I’m down in Maputo this week for my COS (Close Of Service) processing. Lots of forms to fill out, and final medical check-ups before we are officially done!
A few things from the past few months I never got a chance to write about. Back two months ago when I was writing grad school applications all the time, I had spent the entire weekend shut in the Peace Corps office working on applications. Early afternoon Sunday I decided that I deserved a break, so I went home, grabbed my book, sat on the porch and propped my feet up, and settled in for a relaxing few hours. This lasted about 5 minutes before I heard a pounding at my gate and children calling out “big sister Anata!” A handful of neighborhood kids had gathered at my gate and asked me to give them an English lesson. So before I knew it, I had about 13 kids sitting on the concrete slab inside our yard and I was conducting an impromptu English lesson. Not quite the relaxing afternoon I had envisioned, but a nice one nonetheless.
Once when Anna was returning to Namaacha from a trip I took a book and went out to the main road to meet her and help with her bags. As she got off the chapa I greeted her with a big hug, then she went around back to get her bags. A man on the chapa said “oh, I don’t get a hug too?” I might get asked this 4 or 5 times a day, so I shook my head at him and thought nothing of it. “Don’t you remember me? I’m your cousin” he said. He told me who his parents are—Anna’s host parents—and reminded me that he had met me when I was visiting with my dad the day after Baby Anata was born. “Wait, so you are Anna’s brother?” I asked, pointing across the street to where she stood…talking to her 11 year old host brother. “Oh, that’s my brother!” he said. He explained that he had been living in Maputo and had never actually come to Namaacha while Anna lived with his family, so he had never met her, he only knew me from when I came back to visit. It was funny because they had sat almost next to each other the whole chapa ride, but it was me he recognized, not his own “sister.”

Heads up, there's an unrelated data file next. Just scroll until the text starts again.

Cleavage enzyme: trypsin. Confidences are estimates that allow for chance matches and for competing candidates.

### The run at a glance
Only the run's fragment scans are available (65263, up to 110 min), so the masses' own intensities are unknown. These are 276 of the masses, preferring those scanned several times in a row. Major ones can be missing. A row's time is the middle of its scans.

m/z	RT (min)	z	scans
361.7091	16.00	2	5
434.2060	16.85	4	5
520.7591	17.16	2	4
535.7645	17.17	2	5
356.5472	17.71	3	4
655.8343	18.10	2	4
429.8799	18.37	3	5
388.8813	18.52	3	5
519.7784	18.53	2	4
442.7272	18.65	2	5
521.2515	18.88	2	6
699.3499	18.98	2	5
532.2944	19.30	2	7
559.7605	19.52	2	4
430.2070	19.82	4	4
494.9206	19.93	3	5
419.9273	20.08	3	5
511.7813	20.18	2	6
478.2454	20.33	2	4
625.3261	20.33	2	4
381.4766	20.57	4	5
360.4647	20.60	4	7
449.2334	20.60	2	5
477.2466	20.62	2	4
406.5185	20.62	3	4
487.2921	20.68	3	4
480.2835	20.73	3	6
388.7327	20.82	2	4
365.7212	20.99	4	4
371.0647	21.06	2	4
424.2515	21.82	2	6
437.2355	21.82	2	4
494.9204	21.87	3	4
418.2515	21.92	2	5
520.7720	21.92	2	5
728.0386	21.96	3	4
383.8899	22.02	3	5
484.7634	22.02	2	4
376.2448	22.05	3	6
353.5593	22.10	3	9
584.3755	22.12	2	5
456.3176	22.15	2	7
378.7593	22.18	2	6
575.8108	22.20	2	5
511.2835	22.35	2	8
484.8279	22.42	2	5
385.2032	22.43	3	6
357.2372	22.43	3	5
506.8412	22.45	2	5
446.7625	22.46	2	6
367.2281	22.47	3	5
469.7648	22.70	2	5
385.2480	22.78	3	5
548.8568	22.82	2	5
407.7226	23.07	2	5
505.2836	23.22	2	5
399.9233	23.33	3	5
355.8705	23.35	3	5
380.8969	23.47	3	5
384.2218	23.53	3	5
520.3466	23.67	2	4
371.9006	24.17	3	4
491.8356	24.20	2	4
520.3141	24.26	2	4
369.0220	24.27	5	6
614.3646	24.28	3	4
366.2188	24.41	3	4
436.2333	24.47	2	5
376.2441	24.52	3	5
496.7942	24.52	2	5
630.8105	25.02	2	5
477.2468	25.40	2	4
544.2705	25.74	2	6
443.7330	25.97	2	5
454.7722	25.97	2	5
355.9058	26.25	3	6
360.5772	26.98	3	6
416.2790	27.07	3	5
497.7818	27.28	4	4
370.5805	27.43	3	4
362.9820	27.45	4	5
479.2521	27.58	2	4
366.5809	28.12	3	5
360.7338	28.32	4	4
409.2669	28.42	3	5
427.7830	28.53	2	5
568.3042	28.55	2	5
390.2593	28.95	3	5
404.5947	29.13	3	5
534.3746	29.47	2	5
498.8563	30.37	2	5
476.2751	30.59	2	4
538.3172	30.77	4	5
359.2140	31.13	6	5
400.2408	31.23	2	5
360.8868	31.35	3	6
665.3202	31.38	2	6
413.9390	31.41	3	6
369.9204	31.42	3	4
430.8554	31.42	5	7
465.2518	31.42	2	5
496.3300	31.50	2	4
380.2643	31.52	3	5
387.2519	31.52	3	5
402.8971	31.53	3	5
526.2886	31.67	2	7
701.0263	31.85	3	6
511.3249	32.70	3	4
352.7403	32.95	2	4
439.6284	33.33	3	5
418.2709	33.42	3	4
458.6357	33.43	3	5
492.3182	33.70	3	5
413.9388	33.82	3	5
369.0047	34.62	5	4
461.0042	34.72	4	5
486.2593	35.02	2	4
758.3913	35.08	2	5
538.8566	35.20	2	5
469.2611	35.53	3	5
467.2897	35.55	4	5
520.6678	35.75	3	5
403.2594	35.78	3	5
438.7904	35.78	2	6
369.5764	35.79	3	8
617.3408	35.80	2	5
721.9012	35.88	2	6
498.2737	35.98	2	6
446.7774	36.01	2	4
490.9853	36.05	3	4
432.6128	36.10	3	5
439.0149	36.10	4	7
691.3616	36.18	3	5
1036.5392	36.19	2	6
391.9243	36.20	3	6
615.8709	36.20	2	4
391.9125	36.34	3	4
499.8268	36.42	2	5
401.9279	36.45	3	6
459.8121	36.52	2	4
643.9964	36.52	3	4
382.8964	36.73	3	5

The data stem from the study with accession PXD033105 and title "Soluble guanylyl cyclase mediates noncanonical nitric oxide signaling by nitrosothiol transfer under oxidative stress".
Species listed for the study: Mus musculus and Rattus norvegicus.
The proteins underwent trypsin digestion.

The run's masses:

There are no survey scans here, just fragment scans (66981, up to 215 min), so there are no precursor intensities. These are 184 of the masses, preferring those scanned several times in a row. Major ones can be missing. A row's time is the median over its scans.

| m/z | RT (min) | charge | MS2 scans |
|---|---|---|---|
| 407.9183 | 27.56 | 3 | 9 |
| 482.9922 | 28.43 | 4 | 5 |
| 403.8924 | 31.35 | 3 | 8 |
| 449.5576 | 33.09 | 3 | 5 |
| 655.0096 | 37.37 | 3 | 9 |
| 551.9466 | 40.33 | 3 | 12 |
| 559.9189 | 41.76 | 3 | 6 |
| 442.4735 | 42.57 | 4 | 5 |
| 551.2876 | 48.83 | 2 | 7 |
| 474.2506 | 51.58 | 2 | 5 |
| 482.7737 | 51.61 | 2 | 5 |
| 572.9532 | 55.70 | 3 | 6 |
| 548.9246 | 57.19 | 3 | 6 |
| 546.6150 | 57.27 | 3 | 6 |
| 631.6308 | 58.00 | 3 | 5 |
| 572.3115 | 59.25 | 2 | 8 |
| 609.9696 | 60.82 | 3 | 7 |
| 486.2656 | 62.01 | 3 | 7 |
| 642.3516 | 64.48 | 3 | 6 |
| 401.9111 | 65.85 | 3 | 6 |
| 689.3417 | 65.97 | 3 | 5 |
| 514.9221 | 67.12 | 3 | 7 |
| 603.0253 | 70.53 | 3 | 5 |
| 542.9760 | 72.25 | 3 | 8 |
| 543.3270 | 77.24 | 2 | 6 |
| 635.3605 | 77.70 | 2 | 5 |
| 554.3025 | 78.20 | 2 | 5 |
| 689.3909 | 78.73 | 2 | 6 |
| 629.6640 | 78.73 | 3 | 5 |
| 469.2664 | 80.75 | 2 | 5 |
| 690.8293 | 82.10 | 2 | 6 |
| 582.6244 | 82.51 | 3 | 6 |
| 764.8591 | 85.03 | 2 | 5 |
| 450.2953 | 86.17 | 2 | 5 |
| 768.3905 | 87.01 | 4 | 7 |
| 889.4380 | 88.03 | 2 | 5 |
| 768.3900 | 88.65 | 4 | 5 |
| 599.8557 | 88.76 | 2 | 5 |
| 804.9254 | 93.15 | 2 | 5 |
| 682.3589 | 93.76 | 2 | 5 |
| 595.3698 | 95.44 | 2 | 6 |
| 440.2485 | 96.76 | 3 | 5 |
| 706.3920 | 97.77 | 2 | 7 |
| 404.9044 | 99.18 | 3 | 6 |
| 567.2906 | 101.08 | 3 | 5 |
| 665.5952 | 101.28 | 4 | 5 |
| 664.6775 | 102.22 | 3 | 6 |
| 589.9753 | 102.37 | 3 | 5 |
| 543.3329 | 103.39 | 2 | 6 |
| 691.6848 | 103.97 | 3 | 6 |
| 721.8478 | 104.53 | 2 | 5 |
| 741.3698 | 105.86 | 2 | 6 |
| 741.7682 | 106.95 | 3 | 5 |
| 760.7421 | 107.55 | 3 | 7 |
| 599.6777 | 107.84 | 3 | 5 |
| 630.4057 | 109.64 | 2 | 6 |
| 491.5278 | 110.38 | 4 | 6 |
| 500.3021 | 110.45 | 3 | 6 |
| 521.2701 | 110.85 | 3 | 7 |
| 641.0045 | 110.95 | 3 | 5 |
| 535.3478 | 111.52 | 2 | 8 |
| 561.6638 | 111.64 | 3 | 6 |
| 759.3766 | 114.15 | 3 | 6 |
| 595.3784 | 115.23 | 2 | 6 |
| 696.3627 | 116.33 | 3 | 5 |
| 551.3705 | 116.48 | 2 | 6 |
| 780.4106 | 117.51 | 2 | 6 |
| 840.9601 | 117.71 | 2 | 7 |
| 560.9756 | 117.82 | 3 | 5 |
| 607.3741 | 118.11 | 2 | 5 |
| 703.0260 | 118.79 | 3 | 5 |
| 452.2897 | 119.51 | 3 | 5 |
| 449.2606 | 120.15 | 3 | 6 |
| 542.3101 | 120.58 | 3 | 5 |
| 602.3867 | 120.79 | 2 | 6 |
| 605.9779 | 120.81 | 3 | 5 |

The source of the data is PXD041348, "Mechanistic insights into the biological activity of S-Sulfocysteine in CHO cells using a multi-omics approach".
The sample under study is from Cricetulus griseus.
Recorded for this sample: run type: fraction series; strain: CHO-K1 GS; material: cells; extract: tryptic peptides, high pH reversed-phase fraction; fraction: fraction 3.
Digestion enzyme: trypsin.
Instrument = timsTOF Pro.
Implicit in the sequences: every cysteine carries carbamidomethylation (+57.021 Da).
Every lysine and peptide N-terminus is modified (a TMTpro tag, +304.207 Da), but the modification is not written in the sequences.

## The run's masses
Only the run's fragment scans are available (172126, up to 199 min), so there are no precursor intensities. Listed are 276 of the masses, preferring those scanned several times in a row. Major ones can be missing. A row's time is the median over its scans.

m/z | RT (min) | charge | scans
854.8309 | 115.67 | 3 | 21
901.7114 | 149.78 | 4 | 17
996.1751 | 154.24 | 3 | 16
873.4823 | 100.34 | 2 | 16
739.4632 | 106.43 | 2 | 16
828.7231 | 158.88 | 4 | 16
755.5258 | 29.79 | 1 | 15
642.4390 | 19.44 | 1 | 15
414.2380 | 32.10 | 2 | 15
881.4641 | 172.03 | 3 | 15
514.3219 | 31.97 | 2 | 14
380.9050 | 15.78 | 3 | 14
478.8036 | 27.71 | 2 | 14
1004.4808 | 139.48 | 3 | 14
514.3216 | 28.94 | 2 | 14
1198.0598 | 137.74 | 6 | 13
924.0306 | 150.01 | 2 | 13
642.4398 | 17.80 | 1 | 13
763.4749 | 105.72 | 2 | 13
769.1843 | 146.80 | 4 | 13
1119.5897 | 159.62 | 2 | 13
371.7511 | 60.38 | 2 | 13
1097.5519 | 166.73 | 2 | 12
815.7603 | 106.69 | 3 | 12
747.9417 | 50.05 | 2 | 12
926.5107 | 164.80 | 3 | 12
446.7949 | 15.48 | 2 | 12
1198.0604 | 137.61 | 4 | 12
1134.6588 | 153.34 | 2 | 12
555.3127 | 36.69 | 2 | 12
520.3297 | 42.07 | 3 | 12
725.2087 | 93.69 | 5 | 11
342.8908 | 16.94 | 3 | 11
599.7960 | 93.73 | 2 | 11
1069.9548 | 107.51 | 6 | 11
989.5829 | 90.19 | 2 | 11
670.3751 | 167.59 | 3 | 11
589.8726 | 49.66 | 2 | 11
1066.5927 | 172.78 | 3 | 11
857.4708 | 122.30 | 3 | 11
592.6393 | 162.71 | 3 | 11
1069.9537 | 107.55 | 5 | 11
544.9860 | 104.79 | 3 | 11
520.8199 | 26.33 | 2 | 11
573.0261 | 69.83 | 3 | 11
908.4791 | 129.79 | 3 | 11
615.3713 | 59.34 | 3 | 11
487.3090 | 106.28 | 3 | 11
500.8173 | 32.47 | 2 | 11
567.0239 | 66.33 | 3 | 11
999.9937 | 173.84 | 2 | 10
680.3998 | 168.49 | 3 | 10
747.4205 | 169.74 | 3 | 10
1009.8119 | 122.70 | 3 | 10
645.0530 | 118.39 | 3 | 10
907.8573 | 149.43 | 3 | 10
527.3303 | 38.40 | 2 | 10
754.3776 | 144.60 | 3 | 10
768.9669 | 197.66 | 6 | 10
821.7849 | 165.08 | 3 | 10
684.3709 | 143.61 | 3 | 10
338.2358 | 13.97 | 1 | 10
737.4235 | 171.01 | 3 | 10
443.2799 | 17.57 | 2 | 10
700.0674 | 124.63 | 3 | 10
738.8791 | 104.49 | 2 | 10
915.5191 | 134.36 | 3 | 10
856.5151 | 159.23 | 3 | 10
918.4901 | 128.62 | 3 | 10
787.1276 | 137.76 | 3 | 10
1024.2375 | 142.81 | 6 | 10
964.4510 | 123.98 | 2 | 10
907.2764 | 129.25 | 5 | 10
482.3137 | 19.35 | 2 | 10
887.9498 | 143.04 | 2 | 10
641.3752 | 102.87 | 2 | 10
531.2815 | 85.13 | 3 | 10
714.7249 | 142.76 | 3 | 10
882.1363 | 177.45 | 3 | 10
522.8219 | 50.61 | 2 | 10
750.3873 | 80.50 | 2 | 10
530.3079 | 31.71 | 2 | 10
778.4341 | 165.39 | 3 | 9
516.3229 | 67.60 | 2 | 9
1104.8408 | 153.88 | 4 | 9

One day Anna and I were walking home from the Peace Corps office through Namaacha. We passed a group of high school girls and said hi to them. They said hi back, and one gave us a particularly big smile, maybe you could even call it a knowing smirk. “How do we know her?!” Anna and I asked each other, and it was clear that she knew us. This drove us crazy for a few days until I a light bulb went off in my head and I went back to the photos from the 2011 REDES southern region conference at Barra beach last year. And there she was, smiling in pictures of the “blue group,” representing her REDES group from Namaacha at the regional conference. It still blows me away on a regular basis what a small country this is!